- What would the distinction between clean and unclean food teach Israel about God and his worship?
See verses 44, 45. Consider the great changes in their habits that the coming of God to dwell among them brought about. Cf. 1 Pet. 1:14-16; Eph. 4:22-24.
- How did our Lord show that such distinctions are not now binding?
What constitutes defilement in God’s sight?
Cf. mark 7:14-23.
The tabernacle and priests have been sanctified and dedicated; all was now ready for the normal work of the priesthood to begin.
- What was Aaron’s fore offering at the start of his ministry?
Thought pardoned, anointed and consecrated, he still needed mercy through atoning blood.
But when all was duly offered, how did God show his acceptance of his people’s worship?
With 9:22a, cf. Num. 6:22-27.
- What did Nadab and Abihu do?
What happened? Why did God act like this?
- 10:1. ‘Unauthorised fire’: this may mean fire nor taken from the alter, but the central thought is that it was fire which God had not authorized.
- 10:8-11. It has long been thought that Nadab and Abihu may have been indulging in wine; hence this prohibition.
- The significance of 10:16-20 seems to be that Aaron realized that Nadab and Abbihu had taken part in the offering of the sin offering and that this rendered it unacceptable and unclean. This is a touching story of Aaron’s full acceptance of God’s verdict on his own sons.
Cf. Exod. 29:44. The directions for the ceremony were given Exod. 28 and 29; this chapter gives the account of it.
- What is the order in which the dedication of priest and tabernacle took place?
Do you see any significance in this order?
- In the sacrifice of the ram of ordination (i.e., of dedication to special service), what special use was made of the blood?
What symbolic significance does this have?
Cf. Rom. 6:13.
Distinction must be made between public and private offerings. In addition to the private burnt offerings of the people, there was a daily, public burnt offering morning and evening. Cf. Exod. 29:38-42. It is this daily sacrifice that is referred to in 6:9, 12, with directions that the fire must not be allowed to go out on the altar.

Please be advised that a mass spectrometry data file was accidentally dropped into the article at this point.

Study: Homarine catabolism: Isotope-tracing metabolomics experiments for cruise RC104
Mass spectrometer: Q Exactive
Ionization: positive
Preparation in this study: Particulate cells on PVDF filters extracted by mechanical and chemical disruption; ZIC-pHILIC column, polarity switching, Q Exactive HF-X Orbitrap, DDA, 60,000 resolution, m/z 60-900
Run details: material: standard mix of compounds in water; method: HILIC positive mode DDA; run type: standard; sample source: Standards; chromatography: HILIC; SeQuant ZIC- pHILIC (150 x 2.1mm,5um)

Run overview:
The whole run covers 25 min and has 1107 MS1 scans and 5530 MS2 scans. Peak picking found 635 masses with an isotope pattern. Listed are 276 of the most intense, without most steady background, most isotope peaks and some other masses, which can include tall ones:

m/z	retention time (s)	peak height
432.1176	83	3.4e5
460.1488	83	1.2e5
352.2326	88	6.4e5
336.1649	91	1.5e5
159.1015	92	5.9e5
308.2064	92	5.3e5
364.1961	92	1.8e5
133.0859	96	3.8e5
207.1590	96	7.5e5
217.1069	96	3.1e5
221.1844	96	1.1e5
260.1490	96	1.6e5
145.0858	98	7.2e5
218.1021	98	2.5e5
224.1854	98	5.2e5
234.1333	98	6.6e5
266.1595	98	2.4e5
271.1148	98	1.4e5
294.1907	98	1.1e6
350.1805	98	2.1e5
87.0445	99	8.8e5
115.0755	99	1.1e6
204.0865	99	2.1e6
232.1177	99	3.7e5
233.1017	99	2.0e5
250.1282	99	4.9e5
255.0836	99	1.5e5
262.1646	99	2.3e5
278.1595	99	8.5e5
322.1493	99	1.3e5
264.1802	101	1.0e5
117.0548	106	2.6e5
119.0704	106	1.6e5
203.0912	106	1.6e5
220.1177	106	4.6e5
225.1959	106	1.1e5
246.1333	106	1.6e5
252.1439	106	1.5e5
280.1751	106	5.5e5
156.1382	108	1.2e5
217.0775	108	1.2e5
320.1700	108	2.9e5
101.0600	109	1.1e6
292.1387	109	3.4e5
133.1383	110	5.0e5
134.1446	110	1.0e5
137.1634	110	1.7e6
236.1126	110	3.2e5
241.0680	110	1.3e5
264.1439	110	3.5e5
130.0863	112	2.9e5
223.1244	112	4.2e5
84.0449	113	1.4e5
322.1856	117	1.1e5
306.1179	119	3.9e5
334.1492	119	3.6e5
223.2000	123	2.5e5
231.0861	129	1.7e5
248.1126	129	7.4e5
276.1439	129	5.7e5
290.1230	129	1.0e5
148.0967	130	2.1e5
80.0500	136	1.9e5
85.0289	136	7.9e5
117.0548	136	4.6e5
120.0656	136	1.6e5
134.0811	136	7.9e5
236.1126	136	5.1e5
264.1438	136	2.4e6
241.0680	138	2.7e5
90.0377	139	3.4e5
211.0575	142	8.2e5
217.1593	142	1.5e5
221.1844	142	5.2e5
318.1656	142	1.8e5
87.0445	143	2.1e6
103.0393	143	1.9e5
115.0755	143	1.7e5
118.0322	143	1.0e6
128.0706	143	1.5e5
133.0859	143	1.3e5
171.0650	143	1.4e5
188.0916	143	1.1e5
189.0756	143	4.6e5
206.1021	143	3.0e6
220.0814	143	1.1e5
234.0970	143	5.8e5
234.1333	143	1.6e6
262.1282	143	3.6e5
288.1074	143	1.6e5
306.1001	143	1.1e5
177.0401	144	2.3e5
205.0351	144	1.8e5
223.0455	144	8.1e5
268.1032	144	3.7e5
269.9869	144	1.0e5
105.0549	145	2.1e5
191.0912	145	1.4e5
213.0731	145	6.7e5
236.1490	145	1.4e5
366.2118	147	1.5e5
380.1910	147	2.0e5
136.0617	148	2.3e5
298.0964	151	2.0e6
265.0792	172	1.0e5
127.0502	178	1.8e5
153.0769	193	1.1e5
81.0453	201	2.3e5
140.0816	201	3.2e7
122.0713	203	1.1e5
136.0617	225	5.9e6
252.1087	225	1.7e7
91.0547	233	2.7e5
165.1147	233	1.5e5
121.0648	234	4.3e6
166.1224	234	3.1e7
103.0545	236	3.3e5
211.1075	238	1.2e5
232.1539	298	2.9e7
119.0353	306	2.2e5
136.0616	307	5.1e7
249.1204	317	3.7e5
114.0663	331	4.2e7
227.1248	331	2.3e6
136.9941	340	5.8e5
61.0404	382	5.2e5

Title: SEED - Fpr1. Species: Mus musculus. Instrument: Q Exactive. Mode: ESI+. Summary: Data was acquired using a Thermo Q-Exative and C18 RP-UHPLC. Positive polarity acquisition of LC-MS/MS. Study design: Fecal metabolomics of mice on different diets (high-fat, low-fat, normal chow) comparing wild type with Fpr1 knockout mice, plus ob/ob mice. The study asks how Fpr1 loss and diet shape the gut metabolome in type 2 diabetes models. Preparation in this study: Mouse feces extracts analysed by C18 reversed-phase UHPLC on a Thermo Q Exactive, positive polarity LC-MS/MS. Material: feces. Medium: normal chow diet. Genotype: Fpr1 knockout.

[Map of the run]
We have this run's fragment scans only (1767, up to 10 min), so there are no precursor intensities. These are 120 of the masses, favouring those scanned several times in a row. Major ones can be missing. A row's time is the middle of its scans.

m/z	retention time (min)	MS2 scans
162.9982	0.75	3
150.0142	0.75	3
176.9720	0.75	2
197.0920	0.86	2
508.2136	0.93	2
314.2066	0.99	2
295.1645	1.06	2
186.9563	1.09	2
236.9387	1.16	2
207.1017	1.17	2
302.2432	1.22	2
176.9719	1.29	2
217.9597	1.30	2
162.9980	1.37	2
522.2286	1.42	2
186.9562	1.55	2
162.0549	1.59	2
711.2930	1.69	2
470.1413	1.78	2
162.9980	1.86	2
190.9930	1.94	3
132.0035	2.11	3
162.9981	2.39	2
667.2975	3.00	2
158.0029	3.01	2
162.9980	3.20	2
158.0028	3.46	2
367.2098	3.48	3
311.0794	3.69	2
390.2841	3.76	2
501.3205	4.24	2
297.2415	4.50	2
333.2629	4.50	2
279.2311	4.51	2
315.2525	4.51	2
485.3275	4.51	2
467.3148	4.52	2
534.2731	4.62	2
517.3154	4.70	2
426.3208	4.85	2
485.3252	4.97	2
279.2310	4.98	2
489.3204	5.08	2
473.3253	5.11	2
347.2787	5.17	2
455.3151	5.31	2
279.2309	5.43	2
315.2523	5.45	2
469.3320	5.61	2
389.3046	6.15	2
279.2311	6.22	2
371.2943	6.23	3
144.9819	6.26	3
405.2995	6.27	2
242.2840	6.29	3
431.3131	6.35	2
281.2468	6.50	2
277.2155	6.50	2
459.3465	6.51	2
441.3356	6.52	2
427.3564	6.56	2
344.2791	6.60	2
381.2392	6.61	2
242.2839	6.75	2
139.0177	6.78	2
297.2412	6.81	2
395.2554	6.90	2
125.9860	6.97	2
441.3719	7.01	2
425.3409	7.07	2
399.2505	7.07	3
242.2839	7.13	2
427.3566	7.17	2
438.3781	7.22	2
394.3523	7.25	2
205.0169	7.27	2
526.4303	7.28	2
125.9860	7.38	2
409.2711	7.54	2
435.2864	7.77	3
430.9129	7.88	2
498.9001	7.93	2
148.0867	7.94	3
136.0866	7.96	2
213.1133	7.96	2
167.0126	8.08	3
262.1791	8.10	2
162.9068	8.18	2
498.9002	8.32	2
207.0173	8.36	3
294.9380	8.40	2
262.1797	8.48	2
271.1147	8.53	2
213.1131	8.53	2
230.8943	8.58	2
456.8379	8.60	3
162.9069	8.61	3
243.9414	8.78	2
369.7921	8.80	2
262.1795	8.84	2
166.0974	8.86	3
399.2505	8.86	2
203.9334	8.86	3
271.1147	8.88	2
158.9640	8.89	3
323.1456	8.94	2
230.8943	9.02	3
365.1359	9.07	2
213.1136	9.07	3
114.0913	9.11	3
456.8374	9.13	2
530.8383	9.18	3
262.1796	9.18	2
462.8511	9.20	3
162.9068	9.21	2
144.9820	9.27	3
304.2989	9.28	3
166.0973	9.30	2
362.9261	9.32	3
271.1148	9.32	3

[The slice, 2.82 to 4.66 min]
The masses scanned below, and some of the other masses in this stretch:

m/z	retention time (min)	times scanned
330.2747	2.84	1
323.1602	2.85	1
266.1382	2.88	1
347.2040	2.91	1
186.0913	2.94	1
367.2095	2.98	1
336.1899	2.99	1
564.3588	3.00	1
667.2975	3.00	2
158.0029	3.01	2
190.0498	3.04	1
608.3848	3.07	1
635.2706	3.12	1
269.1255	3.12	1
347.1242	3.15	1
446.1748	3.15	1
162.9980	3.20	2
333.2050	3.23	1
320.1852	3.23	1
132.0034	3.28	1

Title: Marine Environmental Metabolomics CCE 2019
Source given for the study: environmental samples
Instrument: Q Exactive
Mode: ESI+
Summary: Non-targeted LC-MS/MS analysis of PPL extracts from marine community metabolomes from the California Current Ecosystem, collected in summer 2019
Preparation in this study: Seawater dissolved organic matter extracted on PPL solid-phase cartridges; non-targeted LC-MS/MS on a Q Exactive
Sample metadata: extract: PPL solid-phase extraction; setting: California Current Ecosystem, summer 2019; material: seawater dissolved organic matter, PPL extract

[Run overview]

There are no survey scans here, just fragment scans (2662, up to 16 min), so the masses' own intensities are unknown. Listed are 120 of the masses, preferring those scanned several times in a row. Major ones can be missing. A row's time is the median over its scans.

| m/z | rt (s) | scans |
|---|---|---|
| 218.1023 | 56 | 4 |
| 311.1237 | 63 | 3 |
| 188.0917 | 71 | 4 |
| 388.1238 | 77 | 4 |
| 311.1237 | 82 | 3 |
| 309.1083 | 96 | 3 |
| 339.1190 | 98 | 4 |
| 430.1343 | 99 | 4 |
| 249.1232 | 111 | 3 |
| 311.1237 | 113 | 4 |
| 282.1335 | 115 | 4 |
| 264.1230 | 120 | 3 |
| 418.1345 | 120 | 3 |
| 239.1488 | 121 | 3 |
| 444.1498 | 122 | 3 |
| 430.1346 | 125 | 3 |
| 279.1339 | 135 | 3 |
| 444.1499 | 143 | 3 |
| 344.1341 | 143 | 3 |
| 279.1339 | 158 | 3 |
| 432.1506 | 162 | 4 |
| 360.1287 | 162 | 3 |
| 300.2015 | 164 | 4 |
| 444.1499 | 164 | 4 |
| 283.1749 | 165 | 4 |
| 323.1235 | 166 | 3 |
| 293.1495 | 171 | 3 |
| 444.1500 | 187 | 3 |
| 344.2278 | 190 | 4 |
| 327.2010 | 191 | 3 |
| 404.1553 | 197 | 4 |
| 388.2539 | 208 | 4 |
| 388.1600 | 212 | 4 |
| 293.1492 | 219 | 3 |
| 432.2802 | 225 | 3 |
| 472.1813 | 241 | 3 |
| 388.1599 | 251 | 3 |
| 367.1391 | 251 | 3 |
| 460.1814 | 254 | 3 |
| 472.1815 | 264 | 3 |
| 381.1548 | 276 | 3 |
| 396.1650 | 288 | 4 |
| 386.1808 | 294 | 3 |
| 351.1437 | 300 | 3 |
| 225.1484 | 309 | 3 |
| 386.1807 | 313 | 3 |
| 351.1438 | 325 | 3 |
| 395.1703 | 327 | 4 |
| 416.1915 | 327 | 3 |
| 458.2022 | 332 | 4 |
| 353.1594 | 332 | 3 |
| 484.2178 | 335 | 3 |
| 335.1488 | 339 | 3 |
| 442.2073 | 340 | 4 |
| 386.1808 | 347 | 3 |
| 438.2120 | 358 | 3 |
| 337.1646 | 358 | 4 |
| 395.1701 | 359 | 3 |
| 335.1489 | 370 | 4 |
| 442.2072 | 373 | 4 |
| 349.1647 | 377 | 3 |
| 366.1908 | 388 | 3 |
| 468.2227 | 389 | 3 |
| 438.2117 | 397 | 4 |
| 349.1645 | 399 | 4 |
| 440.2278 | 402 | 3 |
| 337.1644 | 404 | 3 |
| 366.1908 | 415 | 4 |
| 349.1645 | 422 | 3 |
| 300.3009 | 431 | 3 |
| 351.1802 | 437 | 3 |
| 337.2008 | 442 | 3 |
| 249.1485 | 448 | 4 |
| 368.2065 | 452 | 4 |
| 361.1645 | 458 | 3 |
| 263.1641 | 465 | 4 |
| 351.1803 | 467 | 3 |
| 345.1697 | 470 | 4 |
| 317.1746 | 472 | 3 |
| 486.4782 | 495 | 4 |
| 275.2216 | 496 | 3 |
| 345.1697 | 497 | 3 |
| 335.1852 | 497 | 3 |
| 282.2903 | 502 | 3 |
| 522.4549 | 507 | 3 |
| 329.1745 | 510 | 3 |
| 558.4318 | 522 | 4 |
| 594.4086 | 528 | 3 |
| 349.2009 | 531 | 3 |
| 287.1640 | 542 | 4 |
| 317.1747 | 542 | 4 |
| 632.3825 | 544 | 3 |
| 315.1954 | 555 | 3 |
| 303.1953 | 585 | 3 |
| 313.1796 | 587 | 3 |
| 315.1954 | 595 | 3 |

- Neither the sacrifice nor the fire was to fail. What lessons can we learn from that?
Cf. Heb. 6:11, 12.
- 7:11-21. In the peace offering the people offered to God the spontaneous gifts of their love.
What were the three kinds of peace offering which individuals might bring?
What about us? Cf. Heb. 13:15, 16.
Note. A ‘wave offering’ (7:30) means an offering or part of an offering presented to the Lord by waving it towards him, before receiving it back from him.
- What is it that distinguishes the sin and guilt offerings from the burnt, meal and peace offering?
See 4:2, 13, 22, etc. Of what divine provision for our need are we assured here?
Cf. Lev. 17:11.
- Notice particularly what was done with the body and with the blood of the sacrifice in the sin offering (4:6, 7, 11, 12).
How do these solemn ordinances indicate God’s hatred of sin, and suggest some of the fearful results that can arise out of sin?
Note. The sin and guilt offerings have much in common, but the sin offering had reference rather to the person of the offender in his guilt towards God, whereas the guilt offering was an atonement for the offence especially in its relation to man. Hence the sin offering differed for different classes of persons (4:3, 13, 22, 27); and in the guilt offering the guilty party, in addition to his offering, had also to make amends for the wrong done (5:16; 6:4, 5).
- The cereal offering represents a blameless life. The purity of its ingredients is emphasized (see 2:1, 11).
The worshipper who is not blameless draws near to God with acceptance in the power of an offering possessing the perfection that he lacks. Consider how this offering is fulfilled in Christ. Cf. Heb. 7:26; 1 John 2:6.
- The peace offering speaks of communion, based on the blood of atonement (3:1, 2), and expressed in a whole burnt offering pleasing to the Lord (3:5).
Do you know the heart-satisfaction of such a relation to God?
God is now dwelling in the midst of his people, and gives them directions concerning their worship of him and their communication with him. Notice how throughout this book God is the speaker, through Moses.
- What are the two outstanding features of the burnt offering mentioned here?
See e.g., verses 3, 9, 10, 13.
- What significance would the burnt offering have for the person making the offering?
See e.g., verses 4, 9, 13, 17.